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April 3, 2019
Originally published in the April 2019 issue of Tampa Bay Parenting Magazine.
A straw, a plastic bag, a water bottle—all of these might seem like conveniences you can’t live without.
But the truth is that these objects contribute to the nearly 9 million tons of plastic that enters the ocean from land each year. A wave of plastic has been washing into the sea, and if the current rate continues, that number is expected to double by 2025.
One local organization is trying to do something about this. The Florida Aquarium has launched the Skip the Straw campaign to help stem the plastic tidal wave that threatens our seas.
Not only are these plastic objects harmful because sea birds, marine mammals, fish and turtles can swallow them, the physical build-up of plastic pollution along shorelines can have both negative physical and chemical impacts on wildlife. The accumulation of plastic debris in mangroves can prevent the natural ‘flushing’ of these areas during tidal changes, drastically changing the chemical composition of the surrounding water. This can have dramatic and devastating effects both on the mangroves and the baby fish and other animals that use mangroves as a nursery and sanctuary.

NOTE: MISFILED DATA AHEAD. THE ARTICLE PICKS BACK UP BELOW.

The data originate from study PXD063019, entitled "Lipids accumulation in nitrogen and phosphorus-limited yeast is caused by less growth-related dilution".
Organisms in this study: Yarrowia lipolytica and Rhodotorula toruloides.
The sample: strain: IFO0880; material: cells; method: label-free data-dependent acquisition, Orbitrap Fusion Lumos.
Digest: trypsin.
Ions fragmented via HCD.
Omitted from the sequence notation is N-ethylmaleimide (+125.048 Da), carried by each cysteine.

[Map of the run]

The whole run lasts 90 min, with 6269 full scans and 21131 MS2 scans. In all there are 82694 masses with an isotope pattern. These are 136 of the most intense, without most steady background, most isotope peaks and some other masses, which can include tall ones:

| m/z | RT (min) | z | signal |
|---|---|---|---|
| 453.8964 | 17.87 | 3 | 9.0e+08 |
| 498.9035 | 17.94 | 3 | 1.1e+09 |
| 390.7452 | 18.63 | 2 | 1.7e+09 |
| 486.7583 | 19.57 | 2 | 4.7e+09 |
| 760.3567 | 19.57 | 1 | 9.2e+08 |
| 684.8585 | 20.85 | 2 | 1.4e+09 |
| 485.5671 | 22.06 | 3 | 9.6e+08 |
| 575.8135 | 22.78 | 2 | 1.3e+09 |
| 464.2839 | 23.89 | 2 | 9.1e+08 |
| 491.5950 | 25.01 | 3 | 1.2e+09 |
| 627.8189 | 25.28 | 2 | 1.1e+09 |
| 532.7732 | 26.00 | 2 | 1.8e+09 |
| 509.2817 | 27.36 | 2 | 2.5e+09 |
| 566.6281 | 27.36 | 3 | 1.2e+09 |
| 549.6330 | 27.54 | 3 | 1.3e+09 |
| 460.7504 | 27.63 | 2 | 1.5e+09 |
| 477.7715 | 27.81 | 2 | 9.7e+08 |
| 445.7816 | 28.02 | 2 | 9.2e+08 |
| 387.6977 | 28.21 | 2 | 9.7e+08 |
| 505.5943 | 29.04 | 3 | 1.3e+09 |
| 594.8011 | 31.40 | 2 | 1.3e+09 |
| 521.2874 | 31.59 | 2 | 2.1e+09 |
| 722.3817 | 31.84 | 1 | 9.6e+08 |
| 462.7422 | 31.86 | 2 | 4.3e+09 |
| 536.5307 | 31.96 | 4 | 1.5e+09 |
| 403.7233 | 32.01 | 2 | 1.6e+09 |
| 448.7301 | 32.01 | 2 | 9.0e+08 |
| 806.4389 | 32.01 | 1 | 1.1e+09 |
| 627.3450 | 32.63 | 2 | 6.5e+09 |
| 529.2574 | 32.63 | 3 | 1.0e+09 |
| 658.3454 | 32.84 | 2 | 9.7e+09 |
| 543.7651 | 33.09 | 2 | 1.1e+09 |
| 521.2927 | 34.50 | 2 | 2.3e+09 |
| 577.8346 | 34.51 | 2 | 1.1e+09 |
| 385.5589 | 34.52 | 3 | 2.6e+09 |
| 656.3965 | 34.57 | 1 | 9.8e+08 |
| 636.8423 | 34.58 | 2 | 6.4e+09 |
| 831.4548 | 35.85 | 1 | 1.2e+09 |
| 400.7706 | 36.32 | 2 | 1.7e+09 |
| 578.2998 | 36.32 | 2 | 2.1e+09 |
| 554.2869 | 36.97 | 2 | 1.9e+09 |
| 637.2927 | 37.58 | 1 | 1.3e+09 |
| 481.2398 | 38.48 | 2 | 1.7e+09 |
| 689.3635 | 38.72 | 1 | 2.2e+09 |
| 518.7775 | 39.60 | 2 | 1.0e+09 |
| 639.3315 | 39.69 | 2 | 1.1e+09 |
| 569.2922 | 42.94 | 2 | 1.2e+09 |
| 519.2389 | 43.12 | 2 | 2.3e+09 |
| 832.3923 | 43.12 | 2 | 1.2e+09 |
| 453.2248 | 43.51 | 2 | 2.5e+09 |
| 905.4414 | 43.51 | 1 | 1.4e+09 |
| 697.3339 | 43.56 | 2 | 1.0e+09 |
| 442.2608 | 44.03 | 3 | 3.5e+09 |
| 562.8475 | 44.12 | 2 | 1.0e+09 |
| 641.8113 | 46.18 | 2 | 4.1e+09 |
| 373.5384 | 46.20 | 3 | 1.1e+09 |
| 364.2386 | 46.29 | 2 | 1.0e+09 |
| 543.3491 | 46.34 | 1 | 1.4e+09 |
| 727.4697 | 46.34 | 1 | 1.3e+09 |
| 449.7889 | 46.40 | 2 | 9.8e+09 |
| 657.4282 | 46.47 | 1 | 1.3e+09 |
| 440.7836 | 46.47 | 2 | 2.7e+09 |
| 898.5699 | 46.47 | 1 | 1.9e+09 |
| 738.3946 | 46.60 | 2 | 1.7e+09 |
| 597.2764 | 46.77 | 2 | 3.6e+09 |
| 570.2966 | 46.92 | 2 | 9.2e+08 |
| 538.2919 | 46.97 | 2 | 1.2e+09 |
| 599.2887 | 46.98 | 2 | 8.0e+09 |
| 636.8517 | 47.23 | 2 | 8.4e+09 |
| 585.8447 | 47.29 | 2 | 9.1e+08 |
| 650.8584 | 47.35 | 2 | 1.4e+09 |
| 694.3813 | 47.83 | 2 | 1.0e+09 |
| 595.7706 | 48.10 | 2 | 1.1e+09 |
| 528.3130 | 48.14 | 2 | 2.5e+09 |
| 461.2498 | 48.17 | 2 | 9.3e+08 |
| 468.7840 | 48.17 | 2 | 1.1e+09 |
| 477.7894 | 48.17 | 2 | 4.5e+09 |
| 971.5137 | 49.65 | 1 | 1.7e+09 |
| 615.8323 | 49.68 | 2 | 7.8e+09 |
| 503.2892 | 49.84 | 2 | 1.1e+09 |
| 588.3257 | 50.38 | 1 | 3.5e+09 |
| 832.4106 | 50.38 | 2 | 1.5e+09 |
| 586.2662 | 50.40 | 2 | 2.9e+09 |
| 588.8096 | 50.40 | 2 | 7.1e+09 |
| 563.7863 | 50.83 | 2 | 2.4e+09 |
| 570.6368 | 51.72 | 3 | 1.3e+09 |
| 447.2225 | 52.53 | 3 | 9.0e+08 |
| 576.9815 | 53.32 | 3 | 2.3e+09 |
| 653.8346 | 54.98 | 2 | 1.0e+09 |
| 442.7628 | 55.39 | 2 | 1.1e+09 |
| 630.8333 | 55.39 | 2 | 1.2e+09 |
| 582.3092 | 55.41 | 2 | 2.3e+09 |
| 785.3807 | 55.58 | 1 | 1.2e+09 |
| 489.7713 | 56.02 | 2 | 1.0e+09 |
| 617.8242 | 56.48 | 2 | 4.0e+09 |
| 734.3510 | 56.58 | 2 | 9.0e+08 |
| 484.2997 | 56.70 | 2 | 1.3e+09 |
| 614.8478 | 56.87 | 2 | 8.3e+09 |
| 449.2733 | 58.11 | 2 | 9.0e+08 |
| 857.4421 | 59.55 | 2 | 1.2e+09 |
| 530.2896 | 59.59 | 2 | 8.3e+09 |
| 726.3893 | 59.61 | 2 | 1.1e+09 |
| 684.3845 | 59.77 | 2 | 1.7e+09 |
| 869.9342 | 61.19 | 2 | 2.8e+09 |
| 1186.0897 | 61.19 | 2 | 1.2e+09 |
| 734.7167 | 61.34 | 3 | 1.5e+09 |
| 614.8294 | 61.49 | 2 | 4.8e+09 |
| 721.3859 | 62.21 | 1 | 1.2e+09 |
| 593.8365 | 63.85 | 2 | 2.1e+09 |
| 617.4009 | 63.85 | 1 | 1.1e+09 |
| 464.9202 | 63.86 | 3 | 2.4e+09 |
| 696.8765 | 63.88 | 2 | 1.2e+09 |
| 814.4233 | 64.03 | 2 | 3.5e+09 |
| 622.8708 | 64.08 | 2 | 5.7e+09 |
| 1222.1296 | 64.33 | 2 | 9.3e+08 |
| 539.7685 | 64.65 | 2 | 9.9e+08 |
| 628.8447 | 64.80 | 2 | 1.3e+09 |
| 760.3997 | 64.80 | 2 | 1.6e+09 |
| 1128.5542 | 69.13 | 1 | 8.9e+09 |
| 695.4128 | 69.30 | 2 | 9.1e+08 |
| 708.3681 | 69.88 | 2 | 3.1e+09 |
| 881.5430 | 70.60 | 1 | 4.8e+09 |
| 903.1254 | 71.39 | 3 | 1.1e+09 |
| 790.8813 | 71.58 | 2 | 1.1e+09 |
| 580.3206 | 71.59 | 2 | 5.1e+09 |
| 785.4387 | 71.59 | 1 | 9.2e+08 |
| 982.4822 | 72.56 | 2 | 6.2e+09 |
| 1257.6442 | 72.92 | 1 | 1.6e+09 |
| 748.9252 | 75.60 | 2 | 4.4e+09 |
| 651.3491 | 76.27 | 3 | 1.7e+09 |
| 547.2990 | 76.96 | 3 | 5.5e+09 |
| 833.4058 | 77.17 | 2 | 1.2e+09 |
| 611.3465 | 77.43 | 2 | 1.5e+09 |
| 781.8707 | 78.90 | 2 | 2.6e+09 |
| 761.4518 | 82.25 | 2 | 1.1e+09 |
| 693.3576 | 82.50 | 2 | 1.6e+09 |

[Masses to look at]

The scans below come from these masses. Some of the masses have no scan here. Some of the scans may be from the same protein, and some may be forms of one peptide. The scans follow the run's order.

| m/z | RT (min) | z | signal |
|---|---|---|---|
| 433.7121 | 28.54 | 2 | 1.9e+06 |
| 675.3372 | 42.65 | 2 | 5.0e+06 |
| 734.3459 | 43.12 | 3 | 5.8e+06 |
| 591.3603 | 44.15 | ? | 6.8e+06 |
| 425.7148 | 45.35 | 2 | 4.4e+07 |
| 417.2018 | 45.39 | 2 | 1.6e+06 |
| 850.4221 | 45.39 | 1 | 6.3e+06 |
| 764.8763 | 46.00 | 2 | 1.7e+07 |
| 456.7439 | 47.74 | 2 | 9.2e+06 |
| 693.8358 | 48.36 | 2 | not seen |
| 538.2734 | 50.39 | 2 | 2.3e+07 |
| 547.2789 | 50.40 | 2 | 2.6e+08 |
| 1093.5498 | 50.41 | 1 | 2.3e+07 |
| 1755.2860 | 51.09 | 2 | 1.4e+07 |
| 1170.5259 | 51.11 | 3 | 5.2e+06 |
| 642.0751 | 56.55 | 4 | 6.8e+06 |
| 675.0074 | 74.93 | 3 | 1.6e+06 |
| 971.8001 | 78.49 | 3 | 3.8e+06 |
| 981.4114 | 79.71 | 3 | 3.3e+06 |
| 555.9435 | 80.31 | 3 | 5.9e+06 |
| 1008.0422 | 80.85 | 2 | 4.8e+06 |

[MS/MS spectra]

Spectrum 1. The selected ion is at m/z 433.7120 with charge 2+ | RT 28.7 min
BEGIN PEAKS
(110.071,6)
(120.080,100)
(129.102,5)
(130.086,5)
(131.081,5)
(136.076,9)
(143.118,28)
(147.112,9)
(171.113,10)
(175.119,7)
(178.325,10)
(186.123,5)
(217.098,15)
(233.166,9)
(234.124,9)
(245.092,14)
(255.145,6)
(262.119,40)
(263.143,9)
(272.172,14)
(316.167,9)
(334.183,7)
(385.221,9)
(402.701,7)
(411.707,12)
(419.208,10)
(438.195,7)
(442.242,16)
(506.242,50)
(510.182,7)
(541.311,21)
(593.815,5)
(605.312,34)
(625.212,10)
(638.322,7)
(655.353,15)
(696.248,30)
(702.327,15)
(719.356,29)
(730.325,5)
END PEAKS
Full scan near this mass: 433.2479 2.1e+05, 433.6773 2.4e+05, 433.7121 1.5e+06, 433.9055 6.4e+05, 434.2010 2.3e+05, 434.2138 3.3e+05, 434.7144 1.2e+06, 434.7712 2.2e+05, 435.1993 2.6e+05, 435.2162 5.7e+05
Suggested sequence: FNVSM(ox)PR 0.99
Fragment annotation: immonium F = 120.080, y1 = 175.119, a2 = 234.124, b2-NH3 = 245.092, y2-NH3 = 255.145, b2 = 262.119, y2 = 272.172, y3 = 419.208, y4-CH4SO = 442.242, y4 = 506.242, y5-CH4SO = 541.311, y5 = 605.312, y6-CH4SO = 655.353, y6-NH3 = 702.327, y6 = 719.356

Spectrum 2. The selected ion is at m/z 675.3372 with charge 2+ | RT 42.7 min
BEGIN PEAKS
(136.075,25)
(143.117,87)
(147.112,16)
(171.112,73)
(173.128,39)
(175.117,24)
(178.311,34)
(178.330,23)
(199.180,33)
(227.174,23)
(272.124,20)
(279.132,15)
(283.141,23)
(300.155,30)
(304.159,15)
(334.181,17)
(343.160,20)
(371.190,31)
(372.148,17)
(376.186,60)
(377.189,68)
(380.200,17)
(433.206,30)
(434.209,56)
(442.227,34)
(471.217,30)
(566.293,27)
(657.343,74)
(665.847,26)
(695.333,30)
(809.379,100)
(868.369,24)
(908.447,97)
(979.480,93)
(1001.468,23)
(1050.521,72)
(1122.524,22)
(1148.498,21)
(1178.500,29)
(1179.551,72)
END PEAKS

Plastics can travel beyond mangroves onto corals reefs and block out the life-sustaining rays of sun the coral needs to live and grow. The plastic can physically damage corals’ delicate tissue if it comes in direct physical contact.
When larger plastics are in the natural environmental, they eventually break down into tiny bits called ‘microplastics’ that can be ingested by smaller animals which includes corals, oysters, clams and even fish that mistaken eat the plastic bits.
Visit www.flaquarium.org/skipthestraw to learn more about the Skip the Straw Challenge and learn more ways to make an enormous impact on the oceans.